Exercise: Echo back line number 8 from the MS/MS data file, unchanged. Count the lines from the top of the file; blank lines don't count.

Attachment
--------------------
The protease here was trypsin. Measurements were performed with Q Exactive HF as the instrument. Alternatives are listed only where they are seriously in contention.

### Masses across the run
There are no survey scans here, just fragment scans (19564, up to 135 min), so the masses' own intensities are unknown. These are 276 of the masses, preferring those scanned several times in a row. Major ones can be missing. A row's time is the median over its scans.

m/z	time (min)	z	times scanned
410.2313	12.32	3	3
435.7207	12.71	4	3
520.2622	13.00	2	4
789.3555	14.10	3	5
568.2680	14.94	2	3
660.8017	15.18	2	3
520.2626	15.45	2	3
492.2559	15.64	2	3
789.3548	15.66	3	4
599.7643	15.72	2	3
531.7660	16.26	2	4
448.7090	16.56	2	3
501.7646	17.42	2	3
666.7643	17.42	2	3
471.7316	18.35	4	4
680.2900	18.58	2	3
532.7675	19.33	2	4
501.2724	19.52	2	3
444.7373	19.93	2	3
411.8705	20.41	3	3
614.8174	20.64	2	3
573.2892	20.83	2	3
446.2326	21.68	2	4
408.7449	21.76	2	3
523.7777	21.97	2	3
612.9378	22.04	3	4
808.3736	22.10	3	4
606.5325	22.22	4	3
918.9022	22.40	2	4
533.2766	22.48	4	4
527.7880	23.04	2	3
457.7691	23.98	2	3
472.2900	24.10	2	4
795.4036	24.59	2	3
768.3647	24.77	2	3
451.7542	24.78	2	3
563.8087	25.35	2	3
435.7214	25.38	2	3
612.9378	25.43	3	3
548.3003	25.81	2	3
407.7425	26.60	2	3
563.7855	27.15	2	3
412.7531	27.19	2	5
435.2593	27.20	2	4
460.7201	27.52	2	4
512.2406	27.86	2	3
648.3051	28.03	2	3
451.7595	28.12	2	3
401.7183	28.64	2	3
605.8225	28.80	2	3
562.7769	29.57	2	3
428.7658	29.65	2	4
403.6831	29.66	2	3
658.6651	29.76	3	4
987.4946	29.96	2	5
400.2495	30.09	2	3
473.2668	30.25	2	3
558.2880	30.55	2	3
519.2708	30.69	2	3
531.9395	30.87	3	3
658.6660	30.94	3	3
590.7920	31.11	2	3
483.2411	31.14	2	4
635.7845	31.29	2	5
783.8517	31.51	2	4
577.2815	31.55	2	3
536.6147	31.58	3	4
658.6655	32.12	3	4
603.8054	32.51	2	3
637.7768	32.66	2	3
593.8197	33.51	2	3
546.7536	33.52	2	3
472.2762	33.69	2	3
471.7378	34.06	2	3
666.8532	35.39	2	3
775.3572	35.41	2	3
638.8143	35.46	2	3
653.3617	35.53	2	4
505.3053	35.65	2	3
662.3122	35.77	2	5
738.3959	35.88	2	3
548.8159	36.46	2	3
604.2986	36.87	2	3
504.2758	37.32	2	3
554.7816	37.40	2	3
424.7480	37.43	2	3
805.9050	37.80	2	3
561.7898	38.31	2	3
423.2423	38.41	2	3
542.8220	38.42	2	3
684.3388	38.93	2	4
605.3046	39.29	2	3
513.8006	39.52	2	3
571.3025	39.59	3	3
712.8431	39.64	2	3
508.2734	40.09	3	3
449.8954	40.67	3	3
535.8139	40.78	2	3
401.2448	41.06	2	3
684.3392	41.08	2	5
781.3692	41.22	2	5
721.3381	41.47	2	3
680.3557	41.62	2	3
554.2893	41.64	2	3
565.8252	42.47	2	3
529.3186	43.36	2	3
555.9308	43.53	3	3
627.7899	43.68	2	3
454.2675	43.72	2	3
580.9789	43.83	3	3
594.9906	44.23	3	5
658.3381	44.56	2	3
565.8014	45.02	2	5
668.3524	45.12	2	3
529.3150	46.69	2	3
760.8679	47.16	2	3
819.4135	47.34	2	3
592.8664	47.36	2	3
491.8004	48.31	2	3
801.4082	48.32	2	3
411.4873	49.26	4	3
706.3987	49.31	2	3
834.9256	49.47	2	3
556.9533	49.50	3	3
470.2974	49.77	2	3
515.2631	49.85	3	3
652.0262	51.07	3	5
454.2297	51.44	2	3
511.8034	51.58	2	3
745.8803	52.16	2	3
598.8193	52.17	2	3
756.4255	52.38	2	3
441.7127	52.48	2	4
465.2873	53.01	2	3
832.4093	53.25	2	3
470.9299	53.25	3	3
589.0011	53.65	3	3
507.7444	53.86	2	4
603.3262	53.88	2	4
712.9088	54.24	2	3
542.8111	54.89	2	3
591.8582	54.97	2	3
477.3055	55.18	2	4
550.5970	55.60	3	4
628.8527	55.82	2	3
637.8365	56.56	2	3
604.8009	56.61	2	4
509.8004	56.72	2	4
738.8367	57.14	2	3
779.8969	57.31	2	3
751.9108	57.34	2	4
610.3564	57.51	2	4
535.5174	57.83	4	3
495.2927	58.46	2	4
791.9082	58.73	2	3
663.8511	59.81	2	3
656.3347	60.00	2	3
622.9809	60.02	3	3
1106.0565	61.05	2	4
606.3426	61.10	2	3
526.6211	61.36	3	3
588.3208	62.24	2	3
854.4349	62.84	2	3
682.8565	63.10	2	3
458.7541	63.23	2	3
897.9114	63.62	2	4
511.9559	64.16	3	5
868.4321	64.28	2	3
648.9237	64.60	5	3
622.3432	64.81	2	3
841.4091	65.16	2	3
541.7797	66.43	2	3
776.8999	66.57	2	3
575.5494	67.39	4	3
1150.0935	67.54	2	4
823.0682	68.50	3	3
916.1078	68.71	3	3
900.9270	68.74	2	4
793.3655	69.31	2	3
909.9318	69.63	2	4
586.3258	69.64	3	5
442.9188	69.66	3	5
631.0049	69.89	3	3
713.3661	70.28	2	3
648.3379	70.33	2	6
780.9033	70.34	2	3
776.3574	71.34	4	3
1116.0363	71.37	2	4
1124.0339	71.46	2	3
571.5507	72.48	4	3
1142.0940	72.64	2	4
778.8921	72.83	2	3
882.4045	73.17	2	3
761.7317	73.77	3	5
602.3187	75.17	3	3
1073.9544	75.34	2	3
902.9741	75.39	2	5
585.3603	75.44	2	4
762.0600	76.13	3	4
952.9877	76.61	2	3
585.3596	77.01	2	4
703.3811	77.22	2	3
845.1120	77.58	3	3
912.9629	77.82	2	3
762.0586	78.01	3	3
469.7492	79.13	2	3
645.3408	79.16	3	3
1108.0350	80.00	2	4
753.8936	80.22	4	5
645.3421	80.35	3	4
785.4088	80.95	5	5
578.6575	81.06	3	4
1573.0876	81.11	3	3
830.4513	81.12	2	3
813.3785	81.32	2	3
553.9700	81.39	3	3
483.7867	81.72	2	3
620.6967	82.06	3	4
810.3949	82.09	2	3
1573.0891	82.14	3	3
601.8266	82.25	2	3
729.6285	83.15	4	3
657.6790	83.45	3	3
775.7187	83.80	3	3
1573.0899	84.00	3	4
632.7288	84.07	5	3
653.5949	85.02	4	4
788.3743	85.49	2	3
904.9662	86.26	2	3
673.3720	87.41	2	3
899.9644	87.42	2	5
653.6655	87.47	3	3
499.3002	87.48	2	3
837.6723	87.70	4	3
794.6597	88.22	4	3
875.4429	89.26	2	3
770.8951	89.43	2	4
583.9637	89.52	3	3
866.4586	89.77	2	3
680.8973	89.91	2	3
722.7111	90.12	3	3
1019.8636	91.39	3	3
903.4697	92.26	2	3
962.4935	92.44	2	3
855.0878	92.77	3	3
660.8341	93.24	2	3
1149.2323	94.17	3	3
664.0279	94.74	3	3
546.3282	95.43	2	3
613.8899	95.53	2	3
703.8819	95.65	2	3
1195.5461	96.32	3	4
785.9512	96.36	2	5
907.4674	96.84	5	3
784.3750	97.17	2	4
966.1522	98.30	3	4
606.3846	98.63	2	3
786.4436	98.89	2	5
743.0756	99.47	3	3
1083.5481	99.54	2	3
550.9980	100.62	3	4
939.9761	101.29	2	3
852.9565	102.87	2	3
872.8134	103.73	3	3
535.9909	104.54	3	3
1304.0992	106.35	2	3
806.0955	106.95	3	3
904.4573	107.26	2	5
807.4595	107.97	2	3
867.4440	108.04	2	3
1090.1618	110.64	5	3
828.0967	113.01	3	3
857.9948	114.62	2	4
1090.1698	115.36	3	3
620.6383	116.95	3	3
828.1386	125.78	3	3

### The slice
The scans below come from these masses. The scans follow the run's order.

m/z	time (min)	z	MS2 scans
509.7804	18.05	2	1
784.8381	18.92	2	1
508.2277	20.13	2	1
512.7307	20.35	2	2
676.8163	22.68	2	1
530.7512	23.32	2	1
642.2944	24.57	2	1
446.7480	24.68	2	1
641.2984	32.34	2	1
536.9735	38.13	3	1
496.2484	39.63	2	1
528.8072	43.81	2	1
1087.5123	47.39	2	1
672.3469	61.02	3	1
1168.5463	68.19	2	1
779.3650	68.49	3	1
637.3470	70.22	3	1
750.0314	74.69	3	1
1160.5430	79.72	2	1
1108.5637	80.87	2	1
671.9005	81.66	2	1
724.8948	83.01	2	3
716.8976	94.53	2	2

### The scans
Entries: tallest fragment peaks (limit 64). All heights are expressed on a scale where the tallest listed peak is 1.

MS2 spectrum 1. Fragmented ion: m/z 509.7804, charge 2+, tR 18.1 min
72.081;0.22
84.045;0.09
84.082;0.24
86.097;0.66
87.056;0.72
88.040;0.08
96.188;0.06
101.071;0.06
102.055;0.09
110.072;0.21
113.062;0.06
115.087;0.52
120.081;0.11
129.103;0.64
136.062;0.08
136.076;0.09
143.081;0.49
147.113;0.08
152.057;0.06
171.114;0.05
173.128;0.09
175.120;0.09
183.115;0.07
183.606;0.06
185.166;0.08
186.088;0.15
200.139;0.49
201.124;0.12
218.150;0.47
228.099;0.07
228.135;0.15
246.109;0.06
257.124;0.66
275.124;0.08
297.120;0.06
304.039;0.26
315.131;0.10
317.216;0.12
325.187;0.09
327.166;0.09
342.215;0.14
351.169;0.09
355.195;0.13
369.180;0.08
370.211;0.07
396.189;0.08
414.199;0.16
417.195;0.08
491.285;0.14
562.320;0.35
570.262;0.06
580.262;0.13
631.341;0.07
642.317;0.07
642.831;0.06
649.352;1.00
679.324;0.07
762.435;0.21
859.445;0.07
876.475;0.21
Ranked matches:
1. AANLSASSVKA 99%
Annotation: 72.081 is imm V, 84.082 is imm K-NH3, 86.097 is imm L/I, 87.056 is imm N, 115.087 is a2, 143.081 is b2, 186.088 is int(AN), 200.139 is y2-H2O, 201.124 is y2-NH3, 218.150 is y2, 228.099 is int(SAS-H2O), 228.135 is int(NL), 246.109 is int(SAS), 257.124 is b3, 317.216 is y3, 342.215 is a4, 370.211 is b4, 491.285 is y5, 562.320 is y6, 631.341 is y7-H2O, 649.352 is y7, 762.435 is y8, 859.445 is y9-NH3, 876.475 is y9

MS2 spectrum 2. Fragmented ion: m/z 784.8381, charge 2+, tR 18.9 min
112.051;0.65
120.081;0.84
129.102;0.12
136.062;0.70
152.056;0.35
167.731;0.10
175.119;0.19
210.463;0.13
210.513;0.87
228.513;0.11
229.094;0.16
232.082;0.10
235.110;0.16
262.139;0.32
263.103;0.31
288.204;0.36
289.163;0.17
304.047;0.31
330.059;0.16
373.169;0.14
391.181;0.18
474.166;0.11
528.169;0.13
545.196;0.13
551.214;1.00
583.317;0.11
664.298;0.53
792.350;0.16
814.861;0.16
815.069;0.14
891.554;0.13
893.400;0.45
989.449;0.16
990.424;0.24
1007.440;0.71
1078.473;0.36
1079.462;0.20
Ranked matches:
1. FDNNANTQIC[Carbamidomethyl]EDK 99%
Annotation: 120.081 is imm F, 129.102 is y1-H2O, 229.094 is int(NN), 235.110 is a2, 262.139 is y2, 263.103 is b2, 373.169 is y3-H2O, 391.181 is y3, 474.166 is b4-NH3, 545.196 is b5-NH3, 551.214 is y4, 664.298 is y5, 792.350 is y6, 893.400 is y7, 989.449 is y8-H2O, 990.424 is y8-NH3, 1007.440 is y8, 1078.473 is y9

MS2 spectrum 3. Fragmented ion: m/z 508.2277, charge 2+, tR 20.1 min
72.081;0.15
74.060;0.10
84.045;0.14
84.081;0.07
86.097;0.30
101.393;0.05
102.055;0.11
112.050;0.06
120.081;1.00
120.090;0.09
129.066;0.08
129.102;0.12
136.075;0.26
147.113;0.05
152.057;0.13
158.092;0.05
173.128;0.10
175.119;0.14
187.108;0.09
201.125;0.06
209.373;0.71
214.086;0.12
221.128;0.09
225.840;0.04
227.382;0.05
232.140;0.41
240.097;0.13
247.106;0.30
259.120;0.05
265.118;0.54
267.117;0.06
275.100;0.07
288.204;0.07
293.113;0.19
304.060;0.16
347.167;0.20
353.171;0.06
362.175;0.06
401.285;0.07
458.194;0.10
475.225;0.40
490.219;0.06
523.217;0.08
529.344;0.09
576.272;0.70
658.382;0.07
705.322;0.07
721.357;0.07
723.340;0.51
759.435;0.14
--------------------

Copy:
789.3555	14.10	3	5